When Tony Correia moved to Vancouver in 1988 with the return portion of plane ticket purchased from a classified ad, he didn’t think he would last six months in the city. Twenty years and a popular newspaper serial later, comes Foodsluts at Doll & Penny’s Café, his memoir about the notorious drag cabaret located in the heart of Vancouver’s West End.
Set in the late 80s and early 90s, Foodsluts follows Correia as he explores Vancouver’s counter-culture during the height of the AIDS crisis. With a cast of characters that includes drag queens, prostitutes, go-go boys and the religious right, Foodsluts revisits a period in Vancouver’s history that Correia claims has all but been erased and honours the memories of friends lost during the height of the AIDS crisis.
“People take for granted that AIDS is now a manageable disease. In the 80s and 90s it seemed like there was no end in site and we were all living on borrowed time. I’m still surprised that I lived to tell the story,” explained Correia by email. “Now that we’re losing queers spaces at an alarming rate, I also felt it was important to paint a portrait of the community in 80’s and 90’s. It was a magical place.”
Inspired by the letters he had written to a friend from 1988-1994, Correia originally decided to edit them as part of a project he was working on at San Francisco Community College.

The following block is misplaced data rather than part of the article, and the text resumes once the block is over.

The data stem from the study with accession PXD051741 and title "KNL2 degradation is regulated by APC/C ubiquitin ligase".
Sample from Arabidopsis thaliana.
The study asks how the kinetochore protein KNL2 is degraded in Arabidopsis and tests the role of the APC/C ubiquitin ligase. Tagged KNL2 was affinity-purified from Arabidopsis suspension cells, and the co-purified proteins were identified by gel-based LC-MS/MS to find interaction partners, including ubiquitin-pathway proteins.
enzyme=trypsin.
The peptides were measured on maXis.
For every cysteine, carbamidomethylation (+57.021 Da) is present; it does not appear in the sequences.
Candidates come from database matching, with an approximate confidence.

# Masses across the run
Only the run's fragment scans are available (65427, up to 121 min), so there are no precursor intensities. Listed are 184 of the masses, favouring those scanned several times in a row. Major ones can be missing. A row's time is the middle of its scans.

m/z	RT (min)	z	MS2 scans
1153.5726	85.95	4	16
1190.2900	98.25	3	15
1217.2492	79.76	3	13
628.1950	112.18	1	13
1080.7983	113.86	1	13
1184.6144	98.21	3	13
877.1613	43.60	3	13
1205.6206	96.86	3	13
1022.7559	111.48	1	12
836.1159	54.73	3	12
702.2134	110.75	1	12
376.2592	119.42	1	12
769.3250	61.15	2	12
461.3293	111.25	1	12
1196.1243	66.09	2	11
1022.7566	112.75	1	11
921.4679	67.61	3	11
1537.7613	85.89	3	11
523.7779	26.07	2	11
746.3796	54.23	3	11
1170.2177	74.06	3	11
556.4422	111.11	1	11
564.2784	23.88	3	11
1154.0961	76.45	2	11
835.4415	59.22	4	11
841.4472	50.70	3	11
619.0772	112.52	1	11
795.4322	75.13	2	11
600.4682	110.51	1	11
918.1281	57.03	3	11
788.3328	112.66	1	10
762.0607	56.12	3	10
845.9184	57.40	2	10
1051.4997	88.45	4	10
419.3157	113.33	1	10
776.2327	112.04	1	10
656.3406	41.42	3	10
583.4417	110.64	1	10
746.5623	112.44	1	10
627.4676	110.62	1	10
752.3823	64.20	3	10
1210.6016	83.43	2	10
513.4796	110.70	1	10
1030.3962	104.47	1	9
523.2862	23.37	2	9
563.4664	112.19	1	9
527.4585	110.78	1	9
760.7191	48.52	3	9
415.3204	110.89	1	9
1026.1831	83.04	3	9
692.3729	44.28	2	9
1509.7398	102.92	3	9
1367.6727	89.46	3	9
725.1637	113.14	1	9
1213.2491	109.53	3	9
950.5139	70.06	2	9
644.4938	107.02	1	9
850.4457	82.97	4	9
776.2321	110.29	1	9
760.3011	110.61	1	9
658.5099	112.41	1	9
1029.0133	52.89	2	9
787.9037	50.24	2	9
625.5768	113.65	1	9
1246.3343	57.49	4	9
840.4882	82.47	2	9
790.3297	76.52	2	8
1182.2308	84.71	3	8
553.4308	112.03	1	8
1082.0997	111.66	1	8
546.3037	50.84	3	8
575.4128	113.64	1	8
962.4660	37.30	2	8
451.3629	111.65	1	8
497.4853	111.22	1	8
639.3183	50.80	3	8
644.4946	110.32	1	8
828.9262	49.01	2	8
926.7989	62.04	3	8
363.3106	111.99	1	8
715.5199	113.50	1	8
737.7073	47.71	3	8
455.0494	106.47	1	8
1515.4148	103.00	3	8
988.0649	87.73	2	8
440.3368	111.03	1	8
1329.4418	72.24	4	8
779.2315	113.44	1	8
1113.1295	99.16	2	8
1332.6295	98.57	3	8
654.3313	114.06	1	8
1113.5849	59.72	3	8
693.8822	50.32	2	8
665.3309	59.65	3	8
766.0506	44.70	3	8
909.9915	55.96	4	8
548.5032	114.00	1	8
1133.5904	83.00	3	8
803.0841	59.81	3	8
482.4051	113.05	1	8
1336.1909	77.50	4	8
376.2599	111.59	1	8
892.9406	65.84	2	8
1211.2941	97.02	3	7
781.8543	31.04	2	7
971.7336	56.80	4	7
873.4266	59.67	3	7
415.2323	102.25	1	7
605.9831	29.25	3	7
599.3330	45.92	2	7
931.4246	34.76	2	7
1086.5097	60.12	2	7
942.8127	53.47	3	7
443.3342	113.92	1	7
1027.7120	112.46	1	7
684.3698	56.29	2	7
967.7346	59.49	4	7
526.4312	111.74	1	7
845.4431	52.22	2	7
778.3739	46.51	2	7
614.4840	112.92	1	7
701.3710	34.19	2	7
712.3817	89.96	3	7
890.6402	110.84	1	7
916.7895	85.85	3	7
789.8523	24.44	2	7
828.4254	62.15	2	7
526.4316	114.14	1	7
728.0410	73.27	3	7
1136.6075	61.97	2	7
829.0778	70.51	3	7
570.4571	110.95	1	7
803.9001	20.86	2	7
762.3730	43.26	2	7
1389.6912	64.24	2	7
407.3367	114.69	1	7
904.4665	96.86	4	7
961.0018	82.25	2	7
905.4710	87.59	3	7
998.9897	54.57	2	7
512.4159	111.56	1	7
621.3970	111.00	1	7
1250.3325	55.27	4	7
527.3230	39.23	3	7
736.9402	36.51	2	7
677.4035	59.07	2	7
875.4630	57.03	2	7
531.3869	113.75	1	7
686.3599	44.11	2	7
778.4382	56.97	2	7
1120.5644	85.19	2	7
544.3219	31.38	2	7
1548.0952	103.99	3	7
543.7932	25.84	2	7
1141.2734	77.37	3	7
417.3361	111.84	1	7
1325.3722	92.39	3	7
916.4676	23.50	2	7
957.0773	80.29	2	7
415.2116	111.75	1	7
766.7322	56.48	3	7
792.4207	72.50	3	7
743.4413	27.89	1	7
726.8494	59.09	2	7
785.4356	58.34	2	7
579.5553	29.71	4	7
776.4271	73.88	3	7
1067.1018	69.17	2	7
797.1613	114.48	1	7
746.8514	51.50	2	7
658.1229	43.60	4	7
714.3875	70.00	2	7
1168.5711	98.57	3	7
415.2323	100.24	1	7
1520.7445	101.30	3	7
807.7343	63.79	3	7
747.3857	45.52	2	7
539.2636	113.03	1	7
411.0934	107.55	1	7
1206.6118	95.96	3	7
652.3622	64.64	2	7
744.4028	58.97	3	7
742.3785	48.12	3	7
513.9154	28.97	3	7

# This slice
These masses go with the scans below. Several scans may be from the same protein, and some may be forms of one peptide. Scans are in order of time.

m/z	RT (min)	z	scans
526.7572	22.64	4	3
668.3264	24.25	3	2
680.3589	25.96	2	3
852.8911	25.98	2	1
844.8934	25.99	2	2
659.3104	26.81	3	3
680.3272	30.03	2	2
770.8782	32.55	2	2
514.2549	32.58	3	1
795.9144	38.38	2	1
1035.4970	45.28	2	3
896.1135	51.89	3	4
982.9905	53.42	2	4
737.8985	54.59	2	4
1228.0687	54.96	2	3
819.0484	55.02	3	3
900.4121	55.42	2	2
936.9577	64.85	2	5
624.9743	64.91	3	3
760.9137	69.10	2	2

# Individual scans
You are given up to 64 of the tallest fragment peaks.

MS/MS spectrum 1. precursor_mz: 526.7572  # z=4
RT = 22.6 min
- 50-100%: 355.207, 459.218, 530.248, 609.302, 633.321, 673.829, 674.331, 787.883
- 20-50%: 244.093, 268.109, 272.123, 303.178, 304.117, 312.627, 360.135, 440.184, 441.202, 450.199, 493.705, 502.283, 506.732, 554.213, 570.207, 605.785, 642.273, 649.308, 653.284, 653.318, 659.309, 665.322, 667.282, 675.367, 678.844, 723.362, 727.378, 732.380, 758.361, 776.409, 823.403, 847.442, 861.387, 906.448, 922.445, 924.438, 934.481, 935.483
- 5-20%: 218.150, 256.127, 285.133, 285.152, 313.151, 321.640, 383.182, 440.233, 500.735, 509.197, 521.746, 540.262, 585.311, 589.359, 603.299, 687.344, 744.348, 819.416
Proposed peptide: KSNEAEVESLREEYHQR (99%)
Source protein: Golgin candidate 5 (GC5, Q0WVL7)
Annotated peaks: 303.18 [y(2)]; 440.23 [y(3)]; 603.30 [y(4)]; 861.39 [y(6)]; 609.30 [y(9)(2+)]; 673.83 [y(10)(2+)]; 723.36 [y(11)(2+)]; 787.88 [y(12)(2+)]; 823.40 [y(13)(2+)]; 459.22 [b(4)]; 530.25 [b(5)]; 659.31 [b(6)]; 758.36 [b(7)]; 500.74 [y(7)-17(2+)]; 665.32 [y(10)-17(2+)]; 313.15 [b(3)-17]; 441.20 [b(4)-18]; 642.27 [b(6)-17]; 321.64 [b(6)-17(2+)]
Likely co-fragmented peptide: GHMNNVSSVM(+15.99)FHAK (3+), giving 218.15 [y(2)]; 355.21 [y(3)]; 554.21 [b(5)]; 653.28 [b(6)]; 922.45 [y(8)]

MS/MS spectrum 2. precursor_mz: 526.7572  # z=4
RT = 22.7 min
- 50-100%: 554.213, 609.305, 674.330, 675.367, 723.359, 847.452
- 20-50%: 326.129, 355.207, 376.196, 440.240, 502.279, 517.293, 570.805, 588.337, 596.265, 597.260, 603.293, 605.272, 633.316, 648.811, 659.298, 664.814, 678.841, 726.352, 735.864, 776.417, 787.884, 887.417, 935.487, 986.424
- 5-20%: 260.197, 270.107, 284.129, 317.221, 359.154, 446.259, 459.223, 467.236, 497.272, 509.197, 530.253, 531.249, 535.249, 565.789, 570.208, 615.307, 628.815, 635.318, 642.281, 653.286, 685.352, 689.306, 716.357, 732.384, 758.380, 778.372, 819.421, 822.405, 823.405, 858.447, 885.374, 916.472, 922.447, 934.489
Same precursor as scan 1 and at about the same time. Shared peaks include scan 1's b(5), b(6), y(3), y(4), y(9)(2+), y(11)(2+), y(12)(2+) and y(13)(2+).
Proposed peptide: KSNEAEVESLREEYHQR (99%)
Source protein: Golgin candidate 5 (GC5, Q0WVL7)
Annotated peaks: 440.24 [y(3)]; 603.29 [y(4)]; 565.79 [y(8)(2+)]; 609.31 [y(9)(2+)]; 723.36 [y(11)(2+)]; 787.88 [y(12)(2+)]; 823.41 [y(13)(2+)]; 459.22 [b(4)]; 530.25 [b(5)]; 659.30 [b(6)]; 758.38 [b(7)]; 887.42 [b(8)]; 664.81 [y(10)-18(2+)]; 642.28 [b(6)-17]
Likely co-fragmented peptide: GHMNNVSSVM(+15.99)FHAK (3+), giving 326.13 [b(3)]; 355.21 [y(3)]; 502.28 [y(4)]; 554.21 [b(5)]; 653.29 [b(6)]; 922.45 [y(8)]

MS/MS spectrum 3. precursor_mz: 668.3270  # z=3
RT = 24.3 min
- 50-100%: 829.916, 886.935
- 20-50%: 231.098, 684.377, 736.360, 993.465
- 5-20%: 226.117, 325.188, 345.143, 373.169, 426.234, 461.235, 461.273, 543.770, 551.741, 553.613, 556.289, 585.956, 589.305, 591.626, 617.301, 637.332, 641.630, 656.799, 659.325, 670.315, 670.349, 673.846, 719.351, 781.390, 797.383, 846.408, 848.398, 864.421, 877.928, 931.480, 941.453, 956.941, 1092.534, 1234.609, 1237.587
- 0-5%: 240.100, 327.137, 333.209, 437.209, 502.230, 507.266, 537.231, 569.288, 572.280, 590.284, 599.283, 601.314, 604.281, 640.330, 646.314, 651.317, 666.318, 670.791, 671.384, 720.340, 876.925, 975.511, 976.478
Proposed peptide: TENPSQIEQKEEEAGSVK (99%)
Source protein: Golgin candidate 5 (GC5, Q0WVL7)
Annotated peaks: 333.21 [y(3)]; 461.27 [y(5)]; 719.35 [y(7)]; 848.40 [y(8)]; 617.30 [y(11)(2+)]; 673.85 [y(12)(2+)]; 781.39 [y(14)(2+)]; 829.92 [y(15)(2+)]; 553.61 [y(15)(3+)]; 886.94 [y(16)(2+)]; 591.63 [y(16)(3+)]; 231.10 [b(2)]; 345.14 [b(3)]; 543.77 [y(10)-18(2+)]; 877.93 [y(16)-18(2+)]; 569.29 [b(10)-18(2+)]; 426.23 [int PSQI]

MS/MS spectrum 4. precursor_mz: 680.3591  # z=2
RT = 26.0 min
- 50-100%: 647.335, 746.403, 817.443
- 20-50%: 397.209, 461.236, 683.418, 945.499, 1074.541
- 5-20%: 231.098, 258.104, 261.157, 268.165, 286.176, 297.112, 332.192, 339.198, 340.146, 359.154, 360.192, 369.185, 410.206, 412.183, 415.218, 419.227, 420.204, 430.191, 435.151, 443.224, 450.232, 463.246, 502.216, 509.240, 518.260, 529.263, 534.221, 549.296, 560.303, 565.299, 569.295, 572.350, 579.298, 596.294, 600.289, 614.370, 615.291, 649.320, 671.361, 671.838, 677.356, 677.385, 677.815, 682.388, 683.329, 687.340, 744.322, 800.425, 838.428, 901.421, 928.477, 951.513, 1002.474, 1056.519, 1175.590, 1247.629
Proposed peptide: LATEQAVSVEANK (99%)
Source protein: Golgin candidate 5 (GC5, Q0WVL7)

“As part of my research I flew back to Vancouver and flipped through all the old issues of Angles, the community paper at the time, at the Vancouver Public Library and became engrossed in the rich history of Vancouver’s queer community,” said Correia. “It made me really proud of Vancouver’s queer community and all that we have accomplished. We need to stop bashing ourselves and give ourselves more credit for making Vancouver the city that it is today.”
And while Correia has a fondness for all of his stories, he does point to one that is his most memorable and included in the chapter titled “Bombs Away”.
“The cafe received a bomb threat during the height of the bar rush and the cooks consumed all the drugs they had on them in a panic because they thought the cops were coming to investigate. There was no bomb but it shut down the cafe for the evening.”
Foodsluts at Doll & Penny’s Café collects the entire serial published by Xtra! in 2011, adds previously unpublished material and includes all twenty-one illustrations by artist Ken Boesem. The book is available in paperback and eBook editions.
Foodsluts at Doll & Penny’s Cafe: Book Launch
Thursday, 24 May 2012 @ 7pm
Little Sister’s Book & Art Emporium, 1238 Davie Street, Vancouver
Meet author Tony Correia and illustrator Ken Boesem as they sign copies of the book and display some of the memorabilia from the Doll & Penny’s Cafe.